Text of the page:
Since 1989, Senator Reid has received $77,000 from Fannie Mae and Freddie Mac. (Lindsay Renick Mayer, “Fannie Mae And Freddie Mac Invest In Lawmakers,” Center For Responsive Politics’ “Capital Eye” Blog, www.opensecrets.org)

Since 1989, Sen. Dodd has received $165,400 from Fannie Mae and Freddie Mac, more than any other Member of Congress. (Lindsay Renick Mayer, “Fannie Mae And Freddie Mac Invest In Lawmakers,” Center For Responsive Politics’ “Capital Eye” Blog, www.opensecrets.org)

Since 1989, Sen. Carper has received $55,889 from Fannie Mae and Freddie Mac. (Lindsay Renick Mayer, “Fannie Mae And Freddie Mac Invest In Lawmakers,” Center For Responsive Politics’ “Capital Eye” Blog, www.opensecrets.org)

In just four years, Sen. Barack Obama (D-IL) has received $126,349 from Fannie Mae and Freddie Mac, more than any Member of Congress except for Sen. Dodd. (Lindsay Renick Mayer, “Fannie Mae And Freddie Mac Invest In Lawmakers,” Center For Responsive Politics’ “Capital Eye” Blog, www.opensecrets.org)

Since 1989, Sen. John Kerry (D-MA) has received $111,000 from Fannie Mae and Freddie Mac. (Lindsay Renick Mayer, “Fannie Mae And Freddie Mac Invest In Lawmakers,” Center For Responsive Politics’ “Capital Eye” Blog, www.opensecrets.org)

Since 1989, Sen. Hillary Clinton (D-NY) has received $76,050 from Fannie Mae and Freddie Mac. (Lindsay Renick Mayer, “Fannie Mae And Freddie Mac Invest In Lawmakers,” Center For Responsive Politics’ “Capital Eye” Blog, www.opensecrets.org)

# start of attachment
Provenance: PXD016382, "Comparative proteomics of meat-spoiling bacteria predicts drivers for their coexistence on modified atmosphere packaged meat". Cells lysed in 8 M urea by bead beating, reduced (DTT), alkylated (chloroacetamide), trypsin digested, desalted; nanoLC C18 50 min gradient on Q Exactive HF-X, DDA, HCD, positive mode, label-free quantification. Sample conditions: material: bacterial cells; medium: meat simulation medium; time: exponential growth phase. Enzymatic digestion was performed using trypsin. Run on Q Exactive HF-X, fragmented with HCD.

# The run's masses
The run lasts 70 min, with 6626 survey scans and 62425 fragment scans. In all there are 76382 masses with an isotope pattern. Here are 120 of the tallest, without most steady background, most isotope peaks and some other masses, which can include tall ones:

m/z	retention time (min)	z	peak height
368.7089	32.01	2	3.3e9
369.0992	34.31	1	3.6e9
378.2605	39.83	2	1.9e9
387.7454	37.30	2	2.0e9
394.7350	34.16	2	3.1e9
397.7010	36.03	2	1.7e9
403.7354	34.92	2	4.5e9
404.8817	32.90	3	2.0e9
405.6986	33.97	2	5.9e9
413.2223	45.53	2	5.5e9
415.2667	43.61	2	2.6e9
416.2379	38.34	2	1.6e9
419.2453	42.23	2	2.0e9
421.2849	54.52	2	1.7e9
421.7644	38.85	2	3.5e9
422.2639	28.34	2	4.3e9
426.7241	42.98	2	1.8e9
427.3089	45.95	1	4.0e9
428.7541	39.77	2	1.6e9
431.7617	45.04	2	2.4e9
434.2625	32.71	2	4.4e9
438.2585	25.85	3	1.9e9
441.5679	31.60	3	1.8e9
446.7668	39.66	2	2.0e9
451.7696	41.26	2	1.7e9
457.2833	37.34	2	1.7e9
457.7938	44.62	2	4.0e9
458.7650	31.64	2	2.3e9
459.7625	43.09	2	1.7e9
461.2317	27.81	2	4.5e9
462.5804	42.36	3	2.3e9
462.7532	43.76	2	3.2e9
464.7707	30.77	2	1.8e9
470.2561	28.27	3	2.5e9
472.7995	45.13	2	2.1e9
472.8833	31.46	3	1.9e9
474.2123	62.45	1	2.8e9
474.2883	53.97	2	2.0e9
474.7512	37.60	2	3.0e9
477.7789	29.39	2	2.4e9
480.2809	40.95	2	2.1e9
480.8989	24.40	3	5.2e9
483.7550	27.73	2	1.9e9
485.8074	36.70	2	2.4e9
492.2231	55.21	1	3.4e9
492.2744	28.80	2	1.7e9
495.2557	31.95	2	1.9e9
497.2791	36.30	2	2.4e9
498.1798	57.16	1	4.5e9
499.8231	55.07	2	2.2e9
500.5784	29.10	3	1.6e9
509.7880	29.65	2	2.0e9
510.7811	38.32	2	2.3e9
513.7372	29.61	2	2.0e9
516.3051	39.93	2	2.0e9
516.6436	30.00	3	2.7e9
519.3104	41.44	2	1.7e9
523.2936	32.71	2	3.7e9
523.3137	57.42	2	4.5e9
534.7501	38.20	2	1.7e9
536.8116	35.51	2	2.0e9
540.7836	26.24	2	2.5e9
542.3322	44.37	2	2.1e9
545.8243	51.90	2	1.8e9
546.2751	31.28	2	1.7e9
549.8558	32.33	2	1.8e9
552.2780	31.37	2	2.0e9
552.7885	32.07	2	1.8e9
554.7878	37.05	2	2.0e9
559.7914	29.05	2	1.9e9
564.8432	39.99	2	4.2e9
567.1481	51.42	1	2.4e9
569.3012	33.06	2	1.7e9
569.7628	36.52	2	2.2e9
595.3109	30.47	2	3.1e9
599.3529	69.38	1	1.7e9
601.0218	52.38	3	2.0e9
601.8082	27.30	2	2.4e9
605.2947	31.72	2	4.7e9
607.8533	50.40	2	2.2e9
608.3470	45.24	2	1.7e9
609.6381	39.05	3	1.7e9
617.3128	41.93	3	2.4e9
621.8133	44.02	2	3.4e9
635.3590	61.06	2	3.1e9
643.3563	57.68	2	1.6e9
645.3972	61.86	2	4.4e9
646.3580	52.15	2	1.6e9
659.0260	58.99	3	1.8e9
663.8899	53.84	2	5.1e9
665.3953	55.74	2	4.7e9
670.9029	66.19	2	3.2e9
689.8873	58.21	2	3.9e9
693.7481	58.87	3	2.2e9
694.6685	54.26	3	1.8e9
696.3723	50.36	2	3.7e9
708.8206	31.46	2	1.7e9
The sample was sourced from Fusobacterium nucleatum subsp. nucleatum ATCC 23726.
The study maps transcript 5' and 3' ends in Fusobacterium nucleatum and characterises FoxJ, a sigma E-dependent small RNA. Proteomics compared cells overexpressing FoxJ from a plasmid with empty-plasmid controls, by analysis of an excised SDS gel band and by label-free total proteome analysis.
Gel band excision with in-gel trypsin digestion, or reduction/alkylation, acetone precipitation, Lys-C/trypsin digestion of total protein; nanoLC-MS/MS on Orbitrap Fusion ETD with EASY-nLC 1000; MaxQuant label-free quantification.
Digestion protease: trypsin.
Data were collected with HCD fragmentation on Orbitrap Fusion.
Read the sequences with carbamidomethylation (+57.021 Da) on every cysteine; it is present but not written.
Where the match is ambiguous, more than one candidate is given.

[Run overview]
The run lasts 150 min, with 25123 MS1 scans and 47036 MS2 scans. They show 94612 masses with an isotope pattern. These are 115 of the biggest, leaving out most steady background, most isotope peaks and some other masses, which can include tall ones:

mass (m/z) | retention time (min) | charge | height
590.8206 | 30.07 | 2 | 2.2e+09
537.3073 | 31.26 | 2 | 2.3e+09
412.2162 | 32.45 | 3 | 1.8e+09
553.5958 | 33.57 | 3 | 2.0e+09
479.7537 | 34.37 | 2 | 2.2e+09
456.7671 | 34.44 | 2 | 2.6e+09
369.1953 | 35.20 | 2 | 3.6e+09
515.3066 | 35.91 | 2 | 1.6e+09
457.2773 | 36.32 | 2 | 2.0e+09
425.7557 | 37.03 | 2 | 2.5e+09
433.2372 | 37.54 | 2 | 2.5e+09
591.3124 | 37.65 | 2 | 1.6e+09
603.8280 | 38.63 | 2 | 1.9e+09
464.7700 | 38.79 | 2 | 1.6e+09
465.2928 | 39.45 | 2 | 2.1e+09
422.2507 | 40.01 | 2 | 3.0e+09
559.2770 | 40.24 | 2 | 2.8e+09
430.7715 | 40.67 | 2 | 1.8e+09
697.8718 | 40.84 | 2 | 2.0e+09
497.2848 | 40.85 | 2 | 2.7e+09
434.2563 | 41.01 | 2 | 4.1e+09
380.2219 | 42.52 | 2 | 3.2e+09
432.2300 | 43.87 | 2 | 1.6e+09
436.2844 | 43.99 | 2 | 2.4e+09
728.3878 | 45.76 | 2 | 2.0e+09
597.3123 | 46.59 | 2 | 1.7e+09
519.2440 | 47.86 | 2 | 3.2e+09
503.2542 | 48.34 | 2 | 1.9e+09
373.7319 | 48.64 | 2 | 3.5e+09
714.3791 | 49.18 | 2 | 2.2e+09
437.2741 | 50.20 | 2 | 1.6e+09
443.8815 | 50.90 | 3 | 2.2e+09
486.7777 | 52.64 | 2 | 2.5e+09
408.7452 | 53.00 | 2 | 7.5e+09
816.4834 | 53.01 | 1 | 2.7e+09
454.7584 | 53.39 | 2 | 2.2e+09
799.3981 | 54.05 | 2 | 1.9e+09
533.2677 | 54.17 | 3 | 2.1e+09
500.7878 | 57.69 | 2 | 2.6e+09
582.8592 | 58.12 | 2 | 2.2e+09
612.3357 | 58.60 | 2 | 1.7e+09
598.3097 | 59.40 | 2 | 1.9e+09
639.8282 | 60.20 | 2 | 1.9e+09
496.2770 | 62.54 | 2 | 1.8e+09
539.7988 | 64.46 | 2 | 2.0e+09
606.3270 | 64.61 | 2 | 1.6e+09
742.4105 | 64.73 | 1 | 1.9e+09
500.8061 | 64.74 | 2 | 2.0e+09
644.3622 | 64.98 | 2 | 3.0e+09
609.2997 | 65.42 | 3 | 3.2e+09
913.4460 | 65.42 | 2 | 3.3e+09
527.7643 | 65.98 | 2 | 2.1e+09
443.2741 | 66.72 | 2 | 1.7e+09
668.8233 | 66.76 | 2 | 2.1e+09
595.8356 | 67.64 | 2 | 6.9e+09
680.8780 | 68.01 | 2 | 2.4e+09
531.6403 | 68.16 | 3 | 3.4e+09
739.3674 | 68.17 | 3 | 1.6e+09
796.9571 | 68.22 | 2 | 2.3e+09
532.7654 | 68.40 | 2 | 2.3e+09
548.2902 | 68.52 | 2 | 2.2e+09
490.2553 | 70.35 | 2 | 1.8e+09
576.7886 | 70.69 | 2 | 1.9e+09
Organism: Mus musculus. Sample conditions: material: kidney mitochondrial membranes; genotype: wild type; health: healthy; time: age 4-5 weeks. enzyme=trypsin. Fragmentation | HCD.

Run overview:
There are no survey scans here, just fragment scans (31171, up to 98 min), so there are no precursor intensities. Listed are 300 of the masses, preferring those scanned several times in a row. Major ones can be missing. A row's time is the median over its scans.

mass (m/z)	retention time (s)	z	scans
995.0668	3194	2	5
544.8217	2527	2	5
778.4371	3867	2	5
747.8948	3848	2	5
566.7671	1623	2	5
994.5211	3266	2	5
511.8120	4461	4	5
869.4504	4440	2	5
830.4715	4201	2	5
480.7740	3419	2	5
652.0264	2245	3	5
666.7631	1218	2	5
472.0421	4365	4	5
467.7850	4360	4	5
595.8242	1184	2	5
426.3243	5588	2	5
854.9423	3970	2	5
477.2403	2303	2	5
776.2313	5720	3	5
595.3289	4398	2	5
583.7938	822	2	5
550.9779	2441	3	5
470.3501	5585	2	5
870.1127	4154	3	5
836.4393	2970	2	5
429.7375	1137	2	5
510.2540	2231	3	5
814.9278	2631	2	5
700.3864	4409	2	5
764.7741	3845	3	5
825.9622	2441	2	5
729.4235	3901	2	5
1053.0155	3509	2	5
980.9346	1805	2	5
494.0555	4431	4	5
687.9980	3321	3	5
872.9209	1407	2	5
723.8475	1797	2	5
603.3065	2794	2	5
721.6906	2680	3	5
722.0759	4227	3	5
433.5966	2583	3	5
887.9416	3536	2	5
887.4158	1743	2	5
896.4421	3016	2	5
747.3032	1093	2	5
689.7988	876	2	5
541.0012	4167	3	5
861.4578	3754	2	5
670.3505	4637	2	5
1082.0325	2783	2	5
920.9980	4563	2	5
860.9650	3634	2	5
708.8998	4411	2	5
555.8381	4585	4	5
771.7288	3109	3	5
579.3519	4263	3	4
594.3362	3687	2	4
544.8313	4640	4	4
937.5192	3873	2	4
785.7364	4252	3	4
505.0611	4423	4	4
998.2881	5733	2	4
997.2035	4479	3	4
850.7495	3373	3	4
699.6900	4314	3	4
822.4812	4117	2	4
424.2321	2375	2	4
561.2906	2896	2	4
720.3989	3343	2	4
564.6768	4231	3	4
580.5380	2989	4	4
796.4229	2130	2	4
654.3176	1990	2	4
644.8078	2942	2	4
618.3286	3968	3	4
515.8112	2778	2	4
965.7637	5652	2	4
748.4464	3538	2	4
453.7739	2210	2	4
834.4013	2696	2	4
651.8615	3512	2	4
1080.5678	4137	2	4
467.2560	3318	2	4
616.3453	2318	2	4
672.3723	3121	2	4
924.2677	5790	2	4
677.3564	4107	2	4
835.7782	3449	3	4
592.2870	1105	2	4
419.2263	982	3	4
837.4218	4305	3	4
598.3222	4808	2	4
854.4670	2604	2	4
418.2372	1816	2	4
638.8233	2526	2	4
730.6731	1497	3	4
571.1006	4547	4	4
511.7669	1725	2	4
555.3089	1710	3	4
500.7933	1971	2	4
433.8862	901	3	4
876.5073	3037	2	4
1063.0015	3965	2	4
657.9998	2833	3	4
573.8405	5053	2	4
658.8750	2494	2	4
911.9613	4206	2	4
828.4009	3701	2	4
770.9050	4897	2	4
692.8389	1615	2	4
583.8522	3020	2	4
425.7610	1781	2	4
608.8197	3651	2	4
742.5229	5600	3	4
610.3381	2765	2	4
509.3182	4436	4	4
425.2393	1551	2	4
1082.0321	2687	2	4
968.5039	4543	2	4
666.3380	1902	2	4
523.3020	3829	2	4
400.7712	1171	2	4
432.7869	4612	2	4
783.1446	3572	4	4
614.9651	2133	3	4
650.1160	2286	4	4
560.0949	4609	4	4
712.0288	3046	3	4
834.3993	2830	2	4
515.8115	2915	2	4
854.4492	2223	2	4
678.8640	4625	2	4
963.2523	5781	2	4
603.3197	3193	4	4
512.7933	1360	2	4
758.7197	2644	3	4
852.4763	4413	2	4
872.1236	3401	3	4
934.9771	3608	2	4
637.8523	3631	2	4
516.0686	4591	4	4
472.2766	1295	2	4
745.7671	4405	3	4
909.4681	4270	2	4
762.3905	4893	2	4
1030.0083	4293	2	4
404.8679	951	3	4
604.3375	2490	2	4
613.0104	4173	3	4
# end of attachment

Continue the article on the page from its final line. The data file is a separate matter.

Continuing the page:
Since 1989, House Speaker Nancy Pelosi (D-CA) has received $56,250 from Fannie Mae and Freddie Mac. (Lindsay Renick Mayer, “Fannie Mae And Freddie Mac Invest In Lawmakers,” Center For Responsive Politics’ “Capital Eye” Blog, www.opensecrets.org)

Since 1989, Rep. Rahm Emanuel (D-IL) has received $51,750 from Fannie Mae and Freddie Mac. (Lindsay Renick Mayer, “Fannie Mae And Freddie Mac Invest In Lawmakers,” Center For Responsive Politics’ “Capital Eye” Blog, www.opensecrets.org)

Former Fannie Mae, Freddie Mac Executives Ignored Warnings

with 2 comments

(AP – Tuesday, December 09, 2008)

WASHINGTON–Top executives at mortgage finance companies Fannie Mae and Freddie Mac ignored warnings that they were taking on too many risky loans long before the housing market plunged, according to documents released Tuesday by a House committee.

E-mails and other internal documents released by the House Oversight and Government Reform Committee show that former Fannie CEO Daniel Mudd and former Freddie Mac CEO Richard Syron disregarded recommendations that they stay away from riskier types of loans.

“Their own risk managers raised warning after warning about the dangers of investing heavily in the subprime and alternative mortgage market. But these warnings were ignored” by the two chief executives, said Rep. Henry Waxman, D-Calif., the committee’s chairman. “Their irresponsible decisions are now costing the taxpayers billions of dollars.”